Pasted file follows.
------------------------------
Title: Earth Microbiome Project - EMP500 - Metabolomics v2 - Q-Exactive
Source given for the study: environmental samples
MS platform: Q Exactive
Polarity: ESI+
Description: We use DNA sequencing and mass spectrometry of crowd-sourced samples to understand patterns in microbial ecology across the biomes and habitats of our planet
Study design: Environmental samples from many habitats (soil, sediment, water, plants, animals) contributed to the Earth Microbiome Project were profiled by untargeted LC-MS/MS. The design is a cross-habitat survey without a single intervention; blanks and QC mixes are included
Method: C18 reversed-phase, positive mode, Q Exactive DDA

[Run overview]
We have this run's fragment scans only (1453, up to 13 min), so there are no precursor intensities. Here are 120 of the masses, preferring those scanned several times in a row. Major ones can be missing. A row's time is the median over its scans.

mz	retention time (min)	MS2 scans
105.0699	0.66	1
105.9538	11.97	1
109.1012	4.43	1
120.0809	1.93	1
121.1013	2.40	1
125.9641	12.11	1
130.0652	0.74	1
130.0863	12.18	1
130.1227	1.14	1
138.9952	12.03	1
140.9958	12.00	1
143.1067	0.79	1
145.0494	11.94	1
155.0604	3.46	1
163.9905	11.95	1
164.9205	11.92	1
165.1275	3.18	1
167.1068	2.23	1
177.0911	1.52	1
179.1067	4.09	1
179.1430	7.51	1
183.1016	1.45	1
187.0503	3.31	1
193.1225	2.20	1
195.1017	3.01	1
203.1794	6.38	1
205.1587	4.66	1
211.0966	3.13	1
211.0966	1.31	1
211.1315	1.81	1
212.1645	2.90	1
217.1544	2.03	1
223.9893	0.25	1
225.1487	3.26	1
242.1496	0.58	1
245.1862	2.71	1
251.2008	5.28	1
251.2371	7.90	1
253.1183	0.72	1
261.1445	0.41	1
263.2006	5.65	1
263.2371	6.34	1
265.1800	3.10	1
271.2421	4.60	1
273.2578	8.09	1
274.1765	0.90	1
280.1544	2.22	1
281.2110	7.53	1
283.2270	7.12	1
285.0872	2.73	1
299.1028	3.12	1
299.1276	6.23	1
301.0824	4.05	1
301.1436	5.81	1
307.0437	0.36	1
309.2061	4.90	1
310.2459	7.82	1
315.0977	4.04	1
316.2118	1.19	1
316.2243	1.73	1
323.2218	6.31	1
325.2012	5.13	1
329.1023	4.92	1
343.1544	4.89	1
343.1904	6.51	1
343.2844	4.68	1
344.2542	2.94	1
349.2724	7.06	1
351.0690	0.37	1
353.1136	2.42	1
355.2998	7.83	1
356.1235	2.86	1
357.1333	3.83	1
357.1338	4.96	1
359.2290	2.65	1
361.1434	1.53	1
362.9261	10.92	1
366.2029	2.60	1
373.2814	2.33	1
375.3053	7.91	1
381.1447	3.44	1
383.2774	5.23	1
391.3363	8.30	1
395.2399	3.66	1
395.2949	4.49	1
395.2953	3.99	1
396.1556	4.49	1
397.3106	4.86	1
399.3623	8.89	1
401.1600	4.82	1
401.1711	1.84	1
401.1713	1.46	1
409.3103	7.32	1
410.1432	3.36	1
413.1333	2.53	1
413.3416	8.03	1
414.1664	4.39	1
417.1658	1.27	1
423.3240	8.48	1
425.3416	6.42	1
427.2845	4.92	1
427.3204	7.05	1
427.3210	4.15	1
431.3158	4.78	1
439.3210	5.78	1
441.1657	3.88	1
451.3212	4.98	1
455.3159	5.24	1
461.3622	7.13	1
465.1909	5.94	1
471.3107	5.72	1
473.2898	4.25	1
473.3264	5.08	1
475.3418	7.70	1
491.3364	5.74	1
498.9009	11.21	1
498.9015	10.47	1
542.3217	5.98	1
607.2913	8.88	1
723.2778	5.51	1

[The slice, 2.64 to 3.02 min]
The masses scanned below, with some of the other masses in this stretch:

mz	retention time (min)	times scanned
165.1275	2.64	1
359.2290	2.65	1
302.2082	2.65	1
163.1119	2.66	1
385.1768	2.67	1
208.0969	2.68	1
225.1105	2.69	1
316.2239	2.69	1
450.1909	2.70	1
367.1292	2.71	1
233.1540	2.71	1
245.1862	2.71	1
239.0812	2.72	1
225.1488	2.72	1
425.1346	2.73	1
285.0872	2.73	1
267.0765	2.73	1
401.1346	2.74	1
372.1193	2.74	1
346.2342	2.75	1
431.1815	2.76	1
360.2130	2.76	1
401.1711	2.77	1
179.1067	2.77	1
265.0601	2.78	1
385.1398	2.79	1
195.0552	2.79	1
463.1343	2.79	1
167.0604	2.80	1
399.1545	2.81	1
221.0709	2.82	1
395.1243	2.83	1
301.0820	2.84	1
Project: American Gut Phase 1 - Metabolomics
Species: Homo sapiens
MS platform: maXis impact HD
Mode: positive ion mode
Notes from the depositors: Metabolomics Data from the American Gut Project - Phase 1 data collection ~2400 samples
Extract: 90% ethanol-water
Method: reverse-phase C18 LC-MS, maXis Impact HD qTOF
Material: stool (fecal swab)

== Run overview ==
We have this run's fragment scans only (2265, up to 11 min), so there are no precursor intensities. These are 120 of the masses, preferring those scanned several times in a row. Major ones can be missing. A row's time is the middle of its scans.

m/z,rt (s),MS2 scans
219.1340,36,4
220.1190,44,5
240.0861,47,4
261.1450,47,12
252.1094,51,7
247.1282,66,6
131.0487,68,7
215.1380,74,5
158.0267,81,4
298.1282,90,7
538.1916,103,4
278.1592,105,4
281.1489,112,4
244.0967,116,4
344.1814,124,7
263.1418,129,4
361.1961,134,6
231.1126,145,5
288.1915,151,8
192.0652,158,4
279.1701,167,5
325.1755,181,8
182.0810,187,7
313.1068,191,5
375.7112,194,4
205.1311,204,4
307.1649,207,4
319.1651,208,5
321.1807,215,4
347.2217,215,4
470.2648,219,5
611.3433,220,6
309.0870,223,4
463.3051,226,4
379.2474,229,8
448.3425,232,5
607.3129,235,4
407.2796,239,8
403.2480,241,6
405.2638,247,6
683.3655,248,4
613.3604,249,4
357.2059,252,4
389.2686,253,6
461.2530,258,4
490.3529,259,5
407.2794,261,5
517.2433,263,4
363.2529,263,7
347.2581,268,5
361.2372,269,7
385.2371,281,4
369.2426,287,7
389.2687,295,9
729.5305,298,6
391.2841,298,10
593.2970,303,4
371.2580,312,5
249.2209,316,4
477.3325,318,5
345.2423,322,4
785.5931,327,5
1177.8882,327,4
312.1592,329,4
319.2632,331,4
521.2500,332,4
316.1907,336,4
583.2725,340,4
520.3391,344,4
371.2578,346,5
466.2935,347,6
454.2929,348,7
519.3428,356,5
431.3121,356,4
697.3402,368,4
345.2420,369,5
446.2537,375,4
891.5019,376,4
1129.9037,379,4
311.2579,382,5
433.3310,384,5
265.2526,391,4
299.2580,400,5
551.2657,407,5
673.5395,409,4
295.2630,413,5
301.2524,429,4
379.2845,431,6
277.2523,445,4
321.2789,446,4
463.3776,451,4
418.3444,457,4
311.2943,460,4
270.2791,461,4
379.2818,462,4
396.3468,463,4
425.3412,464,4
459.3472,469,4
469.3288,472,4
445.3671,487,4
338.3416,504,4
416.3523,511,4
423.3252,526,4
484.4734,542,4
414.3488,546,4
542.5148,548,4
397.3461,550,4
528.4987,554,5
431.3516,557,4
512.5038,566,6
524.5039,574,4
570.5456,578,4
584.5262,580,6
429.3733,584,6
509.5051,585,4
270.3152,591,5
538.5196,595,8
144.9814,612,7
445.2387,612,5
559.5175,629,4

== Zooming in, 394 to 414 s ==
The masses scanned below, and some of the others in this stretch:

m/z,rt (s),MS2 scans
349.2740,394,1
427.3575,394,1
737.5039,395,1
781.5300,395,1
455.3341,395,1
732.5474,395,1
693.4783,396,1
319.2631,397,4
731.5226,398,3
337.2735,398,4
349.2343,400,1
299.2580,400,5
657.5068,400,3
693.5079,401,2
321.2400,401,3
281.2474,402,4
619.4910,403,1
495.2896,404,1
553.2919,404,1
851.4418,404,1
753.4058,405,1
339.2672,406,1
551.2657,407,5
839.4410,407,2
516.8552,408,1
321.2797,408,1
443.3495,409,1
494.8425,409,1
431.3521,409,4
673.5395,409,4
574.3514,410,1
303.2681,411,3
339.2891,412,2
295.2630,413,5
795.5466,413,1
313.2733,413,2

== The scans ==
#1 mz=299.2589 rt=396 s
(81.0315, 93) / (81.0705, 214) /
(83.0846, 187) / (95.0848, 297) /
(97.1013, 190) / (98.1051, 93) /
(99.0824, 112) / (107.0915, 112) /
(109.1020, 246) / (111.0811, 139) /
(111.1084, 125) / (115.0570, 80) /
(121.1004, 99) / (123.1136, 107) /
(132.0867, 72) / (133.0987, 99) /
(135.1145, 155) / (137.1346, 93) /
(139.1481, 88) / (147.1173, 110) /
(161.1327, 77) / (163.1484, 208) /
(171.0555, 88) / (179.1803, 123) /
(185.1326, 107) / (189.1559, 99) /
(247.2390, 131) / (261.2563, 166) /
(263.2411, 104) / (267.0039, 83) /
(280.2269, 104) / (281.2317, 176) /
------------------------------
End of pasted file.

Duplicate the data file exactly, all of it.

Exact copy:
Title: Earth Microbiome Project - EMP500 - Metabolomics v2 - Q-Exactive
Source given for the study: environmental samples
MS platform: Q Exactive
Polarity: ESI+
Description: We use DNA sequencing and mass spectrometry of crowd-sourced samples to understand patterns in microbial ecology across the biomes and habitats of our planet
Study design: Environmental samples from many habitats (soil, sediment, water, plants, animals) contributed to the Earth Microbiome Project were profiled by untargeted LC-MS/MS. The design is a cross-habitat survey without a single intervention; blanks and QC mixes are included
Method: C18 reversed-phase, positive mode, Q Exactive DDA

[Run overview]
We have this run's fragment scans only (1453, up to 13 min), so there are no precursor intensities. Here are 120 of the masses, preferring those scanned several times in a row. Major ones can be missing. A row's time is the median over its scans.

mz	retention time (min)	MS2 scans
105.0699	0.66	1
105.9538	11.97	1
109.1012	4.43	1
120.0809	1.93	1
121.1013	2.40	1
125.9641	12.11	1
130.0652	0.74	1
130.0863	12.18	1
130.1227	1.14	1
138.9952	12.03	1
140.9958	12.00	1
143.1067	0.79	1
145.0494	11.94	1
155.0604	3.46	1
163.9905	11.95	1
164.9205	11.92	1
165.1275	3.18	1
167.1068	2.23	1
177.0911	1.52	1
179.1067	4.09	1
179.1430	7.51	1
183.1016	1.45	1
187.0503	3.31	1
193.1225	2.20	1
195.1017	3.01	1
203.1794	6.38	1
205.1587	4.66	1
211.0966	3.13	1
211.0966	1.31	1
211.1315	1.81	1
212.1645	2.90	1
217.1544	2.03	1
223.9893	0.25	1
225.1487	3.26	1
242.1496	0.58	1
245.1862	2.71	1
251.2008	5.28	1
251.2371	7.90	1
253.1183	0.72	1
261.1445	0.41	1
263.2006	5.65	1
263.2371	6.34	1
265.1800	3.10	1
271.2421	4.60	1
273.2578	8.09	1
274.1765	0.90	1
280.1544	2.22	1
281.2110	7.53	1
283.2270	7.12	1
285.0872	2.73	1
299.1028	3.12	1
299.1276	6.23	1
301.0824	4.05	1
301.1436	5.81	1
307.0437	0.36	1
309.2061	4.90	1
310.2459	7.82	1
315.0977	4.04	1
316.2118	1.19	1
316.2243	1.73	1
323.2218	6.31	1
325.2012	5.13	1
329.1023	4.92	1
343.1544	4.89	1
343.1904	6.51	1
343.2844	4.68	1
344.2542	2.94	1
349.2724	7.06	1
351.0690	0.37	1
353.1136	2.42	1
355.2998	7.83	1
356.1235	2.86	1
357.1333	3.83	1
357.1338	4.96	1
359.2290	2.65	1
361.1434	1.53	1
362.9261	10.92	1
366.2029	2.60	1
373.2814	2.33	1
375.3053	7.91	1
381.1447	3.44	1
383.2774	5.23	1
391.3363	8.30	1
395.2399	3.66	1
395.2949	4.49	1
395.2953	3.99	1
396.1556	4.49	1
397.3106	4.86	1
399.3623	8.89	1
401.1600	4.82	1
401.1711	1.84	1
401.1713	1.46	1
409.3103	7.32	1
410.1432	3.36	1
413.1333	2.53	1
413.3416	8.03	1
414.1664	4.39	1
417.1658	1.27	1
423.3240	8.48	1
425.3416	6.42	1
427.2845	4.92	1
427.3204	7.05	1
427.3210	4.15	1
431.3158	4.78	1
439.3210	5.78	1
441.1657	3.88	1
451.3212	4.98	1
455.3159	5.24	1
461.3622	7.13	1
465.1909	5.94	1
471.3107	5.72	1
473.2898	4.25	1
473.3264	5.08	1
475.3418	7.70	1
491.3364	5.74	1
498.9009	11.21	1
498.9015	10.47	1
542.3217	5.98	1
607.2913	8.88	1
723.2778	5.51	1

[The slice, 2.64 to 3.02 min]
The masses scanned below, with some of the other masses in this stretch:

mz	retention time (min)	times scanned
165.1275	2.64	1
359.2290	2.65	1
302.2082	2.65	1
163.1119	2.66	1
385.1768	2.67	1
208.0969	2.68	1
225.1105	2.69	1
316.2239	2.69	1
450.1909	2.70	1
367.1292	2.71	1
233.1540	2.71	1
245.1862	2.71	1
239.0812	2.72	1
225.1488	2.72	1
425.1346	2.73	1
285.0872	2.73	1
267.0765	2.73	1
401.1346	2.74	1
372.1193	2.74	1
346.2342	2.75	1
431.1815	2.76	1
360.2130	2.76	1
401.1711	2.77	1
179.1067	2.77	1
265.0601	2.78	1
385.1398	2.79	1
195.0552	2.79	1
463.1343	2.79	1
167.0604	2.80	1
399.1545	2.81	1
221.0709	2.82	1
395.1243	2.83	1
301.0820	2.84	1
Project: American Gut Phase 1 - Metabolomics
Species: Homo sapiens
MS platform: maXis impact HD
Mode: positive ion mode
Notes from the depositors: Metabolomics Data from the American Gut Project - Phase 1 data collection ~2400 samples
Extract: 90% ethanol-water
Method: reverse-phase C18 LC-MS, maXis Impact HD qTOF
Material: stool (fecal swab)

== Run overview ==
We have this run's fragment scans only (2265, up to 11 min), so there are no precursor intensities. These are 120 of the masses, preferring those scanned several times in a row. Major ones can be missing. A row's time is the middle of its scans.

m/z,rt (s),MS2 scans
219.1340,36,4
220.1190,44,5
240.0861,47,4
261.1450,47,12
252.1094,51,7
247.1282,66,6
131.0487,68,7
215.1380,74,5
158.0267,81,4
298.1282,90,7
538.1916,103,4
278.1592,105,4
281.1489,112,4
244.0967,116,4
344.1814,124,7
263.1418,129,4
361.1961,134,6
231.1126,145,5
288.1915,151,8
192.0652,158,4
279.1701,167,5
325.1755,181,8
182.0810,187,7
313.1068,191,5
375.7112,194,4
205.1311,204,4
307.1649,207,4
319.1651,208,5
321.1807,215,4
347.2217,215,4
470.2648,219,5
611.3433,220,6
309.0870,223,4
463.3051,226,4
379.2474,229,8
448.3425,232,5
607.3129,235,4
407.2796,239,8
403.2480,241,6
405.2638,247,6
683.3655,248,4
613.3604,249,4
357.2059,252,4
389.2686,253,6
461.2530,258,4
490.3529,259,5
407.2794,261,5
517.2433,263,4
363.2529,263,7
347.2581,268,5
361.2372,269,7
385.2371,281,4
369.2426,287,7
389.2687,295,9
729.5305,298,6
391.2841,298,10
593.2970,303,4
371.2580,312,5
249.2209,316,4
477.3325,318,5
345.2423,322,4
785.5931,327,5
1177.8882,327,4
312.1592,329,4
319.2632,331,4
521.2500,332,4
316.1907,336,4
583.2725,340,4
520.3391,344,4
371.2578,346,5
466.2935,347,6
454.2929,348,7
519.3428,356,5
431.3121,356,4
697.3402,368,4
345.2420,369,5
446.2537,375,4
891.5019,376,4
1129.9037,379,4
311.2579,382,5
433.3310,384,5
265.2526,391,4
299.2580,400,5
551.2657,407,5
673.5395,409,4
295.2630,413,5
301.2524,429,4
379.2845,431,6
277.2523,445,4
321.2789,446,4
463.3776,451,4
418.3444,457,4
311.2943,460,4
270.2791,461,4
379.2818,462,4
396.3468,463,4
425.3412,464,4
459.3472,469,4
469.3288,472,4
445.3671,487,4
338.3416,504,4
416.3523,511,4
423.3252,526,4
484.4734,542,4
414.3488,546,4
542.5148,548,4
397.3461,550,4
528.4987,554,5
431.3516,557,4
512.5038,566,6
524.5039,574,4
570.5456,578,4
584.5262,580,6
429.3733,584,6
509.5051,585,4
270.3152,591,5
538.5196,595,8
144.9814,612,7
445.2387,612,5
559.5175,629,4

== Zooming in, 394 to 414 s ==
The masses scanned below, and some of the others in this stretch:

m/z,rt (s),MS2 scans
349.2740,394,1
427.3575,394,1
737.5039,395,1
781.5300,395,1
455.3341,395,1
732.5474,395,1
693.4783,396,1
319.2631,397,4
731.5226,398,3
337.2735,398,4
349.2343,400,1
299.2580,400,5
657.5068,400,3
693.5079,401,2
321.2400,401,3
281.2474,402,4
619.4910,403,1
495.2896,404,1
553.2919,404,1
851.4418,404,1
753.4058,405,1
339.2672,406,1
551.2657,407,5
839.4410,407,2
516.8552,408,1
321.2797,408,1
443.3495,409,1
494.8425,409,1
431.3521,409,4
673.5395,409,4
574.3514,410,1
303.2681,411,3
339.2891,412,2
295.2630,413,5
795.5466,413,1
313.2733,413,2

== The scans ==
#1 mz=299.2589 rt=396 s
(81.0315, 93) / (81.0705, 214) /
(83.0846, 187) / (95.0848, 297) /
(97.1013, 190) / (98.1051, 93) /
(99.0824, 112) / (107.0915, 112) /
(109.1020, 246) / (111.0811, 139) /
(111.1084, 125) / (115.0570, 80) /
(121.1004, 99) / (123.1136, 107) /
(132.0867, 72) / (133.0987, 99) /
(135.1145, 155) / (137.1346, 93) /
(139.1481, 88) / (147.1173, 110) /
(161.1327, 77) / (163.1484, 208) /
(171.0555, 88) / (179.1803, 123) /
(185.1326, 107) / (189.1559, 99) /
(247.2390, 131) / (261.2563, 166) /
(263.2411, 104) / (267.0039, 83) /
(280.2269, 104) / (281.2317, 176) /